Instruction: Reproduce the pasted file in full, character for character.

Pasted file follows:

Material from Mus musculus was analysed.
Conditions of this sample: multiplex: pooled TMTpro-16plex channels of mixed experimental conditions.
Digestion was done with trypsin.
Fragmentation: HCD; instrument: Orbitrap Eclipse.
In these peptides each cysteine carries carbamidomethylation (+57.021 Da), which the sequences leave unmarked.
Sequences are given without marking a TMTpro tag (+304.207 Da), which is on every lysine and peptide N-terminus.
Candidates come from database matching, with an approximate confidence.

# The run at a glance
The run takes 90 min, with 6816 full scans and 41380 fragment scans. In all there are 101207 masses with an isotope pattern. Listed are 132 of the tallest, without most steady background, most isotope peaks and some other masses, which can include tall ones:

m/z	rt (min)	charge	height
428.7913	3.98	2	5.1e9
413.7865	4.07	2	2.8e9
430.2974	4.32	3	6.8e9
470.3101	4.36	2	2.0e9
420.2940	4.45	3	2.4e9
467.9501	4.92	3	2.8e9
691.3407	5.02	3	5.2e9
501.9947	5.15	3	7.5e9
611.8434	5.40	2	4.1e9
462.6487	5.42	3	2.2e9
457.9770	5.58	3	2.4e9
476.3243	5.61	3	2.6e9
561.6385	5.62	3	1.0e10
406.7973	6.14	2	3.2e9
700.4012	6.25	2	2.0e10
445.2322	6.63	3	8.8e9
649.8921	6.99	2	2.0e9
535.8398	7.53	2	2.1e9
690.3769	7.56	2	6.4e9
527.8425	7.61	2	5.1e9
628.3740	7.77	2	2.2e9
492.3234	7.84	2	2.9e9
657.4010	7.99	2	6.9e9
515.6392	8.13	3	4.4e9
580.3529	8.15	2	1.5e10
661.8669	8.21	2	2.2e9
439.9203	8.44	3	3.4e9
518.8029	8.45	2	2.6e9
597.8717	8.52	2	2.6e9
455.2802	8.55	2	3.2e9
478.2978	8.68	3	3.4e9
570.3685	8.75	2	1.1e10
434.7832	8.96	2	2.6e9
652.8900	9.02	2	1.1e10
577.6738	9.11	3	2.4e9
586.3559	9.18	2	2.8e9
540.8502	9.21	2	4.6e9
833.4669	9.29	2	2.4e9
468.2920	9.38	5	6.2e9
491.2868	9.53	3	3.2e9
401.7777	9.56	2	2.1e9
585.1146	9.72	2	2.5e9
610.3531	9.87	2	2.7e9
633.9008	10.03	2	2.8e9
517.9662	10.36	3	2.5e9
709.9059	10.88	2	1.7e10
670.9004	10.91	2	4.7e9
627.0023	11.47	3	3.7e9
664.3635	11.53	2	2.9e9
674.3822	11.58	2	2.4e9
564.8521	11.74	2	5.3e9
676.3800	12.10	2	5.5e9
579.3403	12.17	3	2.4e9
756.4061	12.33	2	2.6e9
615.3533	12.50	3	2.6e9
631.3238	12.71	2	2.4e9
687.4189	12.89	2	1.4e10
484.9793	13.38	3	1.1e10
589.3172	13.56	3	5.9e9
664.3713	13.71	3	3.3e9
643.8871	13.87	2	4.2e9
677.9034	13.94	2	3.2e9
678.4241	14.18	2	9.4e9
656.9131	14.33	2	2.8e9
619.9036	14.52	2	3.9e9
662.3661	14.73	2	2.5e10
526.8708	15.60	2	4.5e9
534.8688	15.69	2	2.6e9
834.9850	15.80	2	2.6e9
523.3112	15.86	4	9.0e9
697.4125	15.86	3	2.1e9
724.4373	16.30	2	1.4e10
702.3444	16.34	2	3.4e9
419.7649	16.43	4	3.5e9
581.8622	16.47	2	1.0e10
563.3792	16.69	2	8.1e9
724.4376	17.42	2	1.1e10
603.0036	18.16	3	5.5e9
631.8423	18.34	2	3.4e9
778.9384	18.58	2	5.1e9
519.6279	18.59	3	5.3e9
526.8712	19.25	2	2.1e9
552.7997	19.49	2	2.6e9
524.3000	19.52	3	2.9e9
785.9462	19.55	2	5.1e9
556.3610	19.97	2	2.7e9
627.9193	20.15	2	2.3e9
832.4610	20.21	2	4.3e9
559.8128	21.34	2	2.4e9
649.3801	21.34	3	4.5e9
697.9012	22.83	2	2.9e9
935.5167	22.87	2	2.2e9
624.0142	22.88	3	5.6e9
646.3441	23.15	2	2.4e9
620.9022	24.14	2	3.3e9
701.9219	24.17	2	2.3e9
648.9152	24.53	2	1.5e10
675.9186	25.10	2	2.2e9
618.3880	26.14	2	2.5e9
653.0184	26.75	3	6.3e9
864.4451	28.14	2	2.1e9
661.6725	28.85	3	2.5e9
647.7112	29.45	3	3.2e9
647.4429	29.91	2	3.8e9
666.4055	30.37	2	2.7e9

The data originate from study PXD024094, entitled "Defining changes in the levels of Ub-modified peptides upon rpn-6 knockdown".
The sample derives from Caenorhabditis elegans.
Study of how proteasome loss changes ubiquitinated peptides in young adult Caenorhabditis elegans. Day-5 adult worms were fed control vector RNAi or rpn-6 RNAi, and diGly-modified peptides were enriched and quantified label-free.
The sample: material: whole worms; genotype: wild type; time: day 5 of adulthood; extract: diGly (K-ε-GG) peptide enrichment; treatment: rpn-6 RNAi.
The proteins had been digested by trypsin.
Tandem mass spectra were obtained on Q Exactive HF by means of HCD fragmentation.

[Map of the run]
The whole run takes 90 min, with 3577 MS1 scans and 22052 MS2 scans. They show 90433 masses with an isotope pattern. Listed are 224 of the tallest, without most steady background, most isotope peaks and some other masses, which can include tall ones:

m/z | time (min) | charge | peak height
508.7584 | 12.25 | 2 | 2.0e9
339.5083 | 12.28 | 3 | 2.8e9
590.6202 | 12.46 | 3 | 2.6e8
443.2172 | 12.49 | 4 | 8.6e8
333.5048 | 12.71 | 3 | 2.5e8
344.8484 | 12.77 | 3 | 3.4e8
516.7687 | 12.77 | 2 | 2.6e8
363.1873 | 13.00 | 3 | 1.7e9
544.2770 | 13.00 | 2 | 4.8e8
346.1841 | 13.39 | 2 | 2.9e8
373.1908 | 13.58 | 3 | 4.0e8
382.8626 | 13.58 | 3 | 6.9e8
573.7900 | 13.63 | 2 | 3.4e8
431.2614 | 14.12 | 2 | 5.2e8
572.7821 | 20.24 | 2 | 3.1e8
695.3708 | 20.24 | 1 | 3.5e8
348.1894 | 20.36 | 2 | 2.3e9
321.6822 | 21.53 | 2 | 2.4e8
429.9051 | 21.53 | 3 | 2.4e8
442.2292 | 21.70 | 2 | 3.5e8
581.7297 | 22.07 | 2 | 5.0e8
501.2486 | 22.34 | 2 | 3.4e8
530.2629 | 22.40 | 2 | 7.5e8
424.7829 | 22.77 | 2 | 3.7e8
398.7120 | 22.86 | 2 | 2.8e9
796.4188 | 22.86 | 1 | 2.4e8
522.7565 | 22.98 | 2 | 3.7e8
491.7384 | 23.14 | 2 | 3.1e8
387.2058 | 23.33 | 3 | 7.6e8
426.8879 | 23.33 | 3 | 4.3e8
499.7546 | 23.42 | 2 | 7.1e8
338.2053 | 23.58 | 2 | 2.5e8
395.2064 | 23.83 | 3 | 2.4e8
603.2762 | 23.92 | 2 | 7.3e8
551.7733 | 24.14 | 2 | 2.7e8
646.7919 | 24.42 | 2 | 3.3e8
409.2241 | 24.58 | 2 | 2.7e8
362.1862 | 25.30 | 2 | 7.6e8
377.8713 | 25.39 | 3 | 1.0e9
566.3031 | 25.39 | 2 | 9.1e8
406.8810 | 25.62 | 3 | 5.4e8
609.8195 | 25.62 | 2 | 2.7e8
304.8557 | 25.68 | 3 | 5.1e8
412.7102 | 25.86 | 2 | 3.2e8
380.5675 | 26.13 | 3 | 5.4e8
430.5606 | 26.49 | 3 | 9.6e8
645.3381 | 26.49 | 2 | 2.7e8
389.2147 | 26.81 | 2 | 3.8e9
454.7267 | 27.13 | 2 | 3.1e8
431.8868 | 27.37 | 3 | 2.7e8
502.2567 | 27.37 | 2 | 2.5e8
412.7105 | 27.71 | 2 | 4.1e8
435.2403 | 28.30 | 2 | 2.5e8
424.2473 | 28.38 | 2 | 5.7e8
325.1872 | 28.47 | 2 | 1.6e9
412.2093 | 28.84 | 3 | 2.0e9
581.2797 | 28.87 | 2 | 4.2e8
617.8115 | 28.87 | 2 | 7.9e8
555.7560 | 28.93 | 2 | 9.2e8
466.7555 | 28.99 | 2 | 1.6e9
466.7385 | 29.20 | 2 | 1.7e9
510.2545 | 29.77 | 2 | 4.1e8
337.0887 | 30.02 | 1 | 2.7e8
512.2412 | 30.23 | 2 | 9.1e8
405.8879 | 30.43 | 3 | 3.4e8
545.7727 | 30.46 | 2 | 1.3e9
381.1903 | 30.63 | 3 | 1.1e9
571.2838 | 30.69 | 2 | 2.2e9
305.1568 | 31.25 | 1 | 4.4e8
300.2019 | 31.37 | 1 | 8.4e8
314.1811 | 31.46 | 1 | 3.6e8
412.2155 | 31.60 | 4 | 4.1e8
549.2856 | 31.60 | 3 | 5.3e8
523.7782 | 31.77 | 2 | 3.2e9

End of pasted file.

Material from Mus musculus was analysed.
Conditions of this sample: multiplex: pooled TMTpro-16plex channels of mixed experimental conditions.
Digestion was done with trypsin.
Fragmentation: HCD; instrument: Orbitrap Eclipse.
In these peptides each cysteine carries carbamidomethylation (+57.021 Da), which the sequences leave unmarked.
Sequences are given without marking a TMTpro tag (+304.207 Da), which is on every lysine and peptide N-terminus.
Candidates come from database matching, with an approximate confidence.

# The run at a glance
The run takes 90 min, with 6816 full scans and 41380 fragment scans. In all there are 101207 masses with an isotope pattern. Listed are 132 of the tallest, without most steady background, most isotope peaks and some other masses, which can include tall ones:

m/z	rt (min)	charge	height
428.7913	3.98	2	5.1e9
413.7865	4.07	2	2.8e9
430.2974	4.32	3	6.8e9
470.3101	4.36	2	2.0e9
420.2940	4.45	3	2.4e9
467.9501	4.92	3	2.8e9
691.3407	5.02	3	5.2e9
501.9947	5.15	3	7.5e9
611.8434	5.40	2	4.1e9
462.6487	5.42	3	2.2e9
457.9770	5.58	3	2.4e9
476.3243	5.61	3	2.6e9
561.6385	5.62	3	1.0e10
406.7973	6.14	2	3.2e9
700.4012	6.25	2	2.0e10
445.2322	6.63	3	8.8e9
649.8921	6.99	2	2.0e9
535.8398	7.53	2	2.1e9
690.3769	7.56	2	6.4e9
527.8425	7.61	2	5.1e9
628.3740	7.77	2	2.2e9
492.3234	7.84	2	2.9e9
657.4010	7.99	2	6.9e9
515.6392	8.13	3	4.4e9
580.3529	8.15	2	1.5e10
661.8669	8.21	2	2.2e9
439.9203	8.44	3	3.4e9
518.8029	8.45	2	2.6e9
597.8717	8.52	2	2.6e9
455.2802	8.55	2	3.2e9
478.2978	8.68	3	3.4e9
570.3685	8.75	2	1.1e10
434.7832	8.96	2	2.6e9
652.8900	9.02	2	1.1e10
577.6738	9.11	3	2.4e9
586.3559	9.18	2	2.8e9
540.8502	9.21	2	4.6e9
833.4669	9.29	2	2.4e9
468.2920	9.38	5	6.2e9
491.2868	9.53	3	3.2e9
401.7777	9.56	2	2.1e9
585.1146	9.72	2	2.5e9
610.3531	9.87	2	2.7e9
633.9008	10.03	2	2.8e9
517.9662	10.36	3	2.5e9
709.9059	10.88	2	1.7e10
670.9004	10.91	2	4.7e9
627.0023	11.47	3	3.7e9
664.3635	11.53	2	2.9e9
674.3822	11.58	2	2.4e9
564.8521	11.74	2	5.3e9
676.3800	12.10	2	5.5e9
579.3403	12.17	3	2.4e9
756.4061	12.33	2	2.6e9
615.3533	12.50	3	2.6e9
631.3238	12.71	2	2.4e9
687.4189	12.89	2	1.4e10
484.9793	13.38	3	1.1e10
589.3172	13.56	3	5.9e9
664.3713	13.71	3	3.3e9
643.8871	13.87	2	4.2e9
677.9034	13.94	2	3.2e9
678.4241	14.18	2	9.4e9
656.9131	14.33	2	2.8e9
619.9036	14.52	2	3.9e9
662.3661	14.73	2	2.5e10
526.8708	15.60	2	4.5e9
534.8688	15.69	2	2.6e9
834.9850	15.80	2	2.6e9
523.3112	15.86	4	9.0e9
697.4125	15.86	3	2.1e9
724.4373	16.30	2	1.4e10
702.3444	16.34	2	3.4e9
419.7649	16.43	4	3.5e9
581.8622	16.47	2	1.0e10
563.3792	16.69	2	8.1e9
724.4376	17.42	2	1.1e10
603.0036	18.16	3	5.5e9
631.8423	18.34	2	3.4e9
778.9384	18.58	2	5.1e9
519.6279	18.59	3	5.3e9
526.8712	19.25	2	2.1e9
552.7997	19.49	2	2.6e9
524.3000	19.52	3	2.9e9
785.9462	19.55	2	5.1e9
556.3610	19.97	2	2.7e9
627.9193	20.15	2	2.3e9
832.4610	20.21	2	4.3e9
559.8128	21.34	2	2.4e9
649.3801	21.34	3	4.5e9
697.9012	22.83	2	2.9e9
935.5167	22.87	2	2.2e9
624.0142	22.88	3	5.6e9
646.3441	23.15	2	2.4e9
620.9022	24.14	2	3.3e9
701.9219	24.17	2	2.3e9
648.9152	24.53	2	1.5e10
675.9186	25.10	2	2.2e9
618.3880	26.14	2	2.5e9
653.0184	26.75	3	6.3e9
864.4451	28.14	2	2.1e9
661.6725	28.85	3	2.5e9
647.7112	29.45	3	3.2e9
647.4429	29.91	2	3.8e9
666.4055	30.37	2	2.7e9

The data originate from study PXD024094, entitled "Defining changes in the levels of Ub-modified peptides upon rpn-6 knockdown".
The sample derives from Caenorhabditis elegans.
Study of how proteasome loss changes ubiquitinated peptides in young adult Caenorhabditis elegans. Day-5 adult worms were fed control vector RNAi or rpn-6 RNAi, and diGly-modified peptides were enriched and quantified label-free.
The sample: material: whole worms; genotype: wild type; time: day 5 of adulthood; extract: diGly (K-ε-GG) peptide enrichment; treatment: rpn-6 RNAi.
The proteins had been digested by trypsin.
Tandem mass spectra were obtained on Q Exactive HF by means of HCD fragmentation.

[Map of the run]
The whole run takes 90 min, with 3577 MS1 scans and 22052 MS2 scans. They show 90433 masses with an isotope pattern. Listed are 224 of the tallest, without most steady background, most isotope peaks and some other masses, which can include tall ones:

m/z | time (min) | charge | peak height
508.7584 | 12.25 | 2 | 2.0e9
339.5083 | 12.28 | 3 | 2.8e9
590.6202 | 12.46 | 3 | 2.6e8
443.2172 | 12.49 | 4 | 8.6e8
333.5048 | 12.71 | 3 | 2.5e8
344.8484 | 12.77 | 3 | 3.4e8
516.7687 | 12.77 | 2 | 2.6e8
363.1873 | 13.00 | 3 | 1.7e9
544.2770 | 13.00 | 2 | 4.8e8
346.1841 | 13.39 | 2 | 2.9e8
373.1908 | 13.58 | 3 | 4.0e8
382.8626 | 13.58 | 3 | 6.9e8
573.7900 | 13.63 | 2 | 3.4e8
431.2614 | 14.12 | 2 | 5.2e8
572.7821 | 20.24 | 2 | 3.1e8
695.3708 | 20.24 | 1 | 3.5e8
348.1894 | 20.36 | 2 | 2.3e9
321.6822 | 21.53 | 2 | 2.4e8
429.9051 | 21.53 | 3 | 2.4e8
442.2292 | 21.70 | 2 | 3.5e8
581.7297 | 22.07 | 2 | 5.0e8
501.2486 | 22.34 | 2 | 3.4e8
530.2629 | 22.40 | 2 | 7.5e8
424.7829 | 22.77 | 2 | 3.7e8
398.7120 | 22.86 | 2 | 2.8e9
796.4188 | 22.86 | 1 | 2.4e8
522.7565 | 22.98 | 2 | 3.7e8
491.7384 | 23.14 | 2 | 3.1e8
387.2058 | 23.33 | 3 | 7.6e8
426.8879 | 23.33 | 3 | 4.3e8
499.7546 | 23.42 | 2 | 7.1e8
338.2053 | 23.58 | 2 | 2.5e8
395.2064 | 23.83 | 3 | 2.4e8
603.2762 | 23.92 | 2 | 7.3e8
551.7733 | 24.14 | 2 | 2.7e8
646.7919 | 24.42 | 2 | 3.3e8
409.2241 | 24.58 | 2 | 2.7e8
362.1862 | 25.30 | 2 | 7.6e8
377.8713 | 25.39 | 3 | 1.0e9
566.3031 | 25.39 | 2 | 9.1e8
406.8810 | 25.62 | 3 | 5.4e8
609.8195 | 25.62 | 2 | 2.7e8
304.8557 | 25.68 | 3 | 5.1e8
412.7102 | 25.86 | 2 | 3.2e8
380.5675 | 26.13 | 3 | 5.4e8
430.5606 | 26.49 | 3 | 9.6e8
645.3381 | 26.49 | 2 | 2.7e8
389.2147 | 26.81 | 2 | 3.8e9
454.7267 | 27.13 | 2 | 3.1e8
431.8868 | 27.37 | 3 | 2.7e8
502.2567 | 27.37 | 2 | 2.5e8
412.7105 | 27.71 | 2 | 4.1e8
435.2403 | 28.30 | 2 | 2.5e8
424.2473 | 28.38 | 2 | 5.7e8
325.1872 | 28.47 | 2 | 1.6e9
412.2093 | 28.84 | 3 | 2.0e9
581.2797 | 28.87 | 2 | 4.2e8
617.8115 | 28.87 | 2 | 7.9e8
555.7560 | 28.93 | 2 | 9.2e8
466.7555 | 28.99 | 2 | 1.6e9
466.7385 | 29.20 | 2 | 1.7e9
510.2545 | 29.77 | 2 | 4.1e8
337.0887 | 30.02 | 1 | 2.7e8
512.2412 | 30.23 | 2 | 9.1e8
405.8879 | 30.43 | 3 | 3.4e8
545.7727 | 30.46 | 2 | 1.3e9
381.1903 | 30.63 | 3 | 1.1e9
571.2838 | 30.69 | 2 | 2.2e9
305.1568 | 31.25 | 1 | 4.4e8
300.2019 | 31.37 | 1 | 8.4e8
314.1811 | 31.46 | 1 | 3.6e8
412.2155 | 31.60 | 4 | 4.1e8
549.2856 | 31.60 | 3 | 5.3e8
523.7782 | 31.77 | 2 | 3.2e9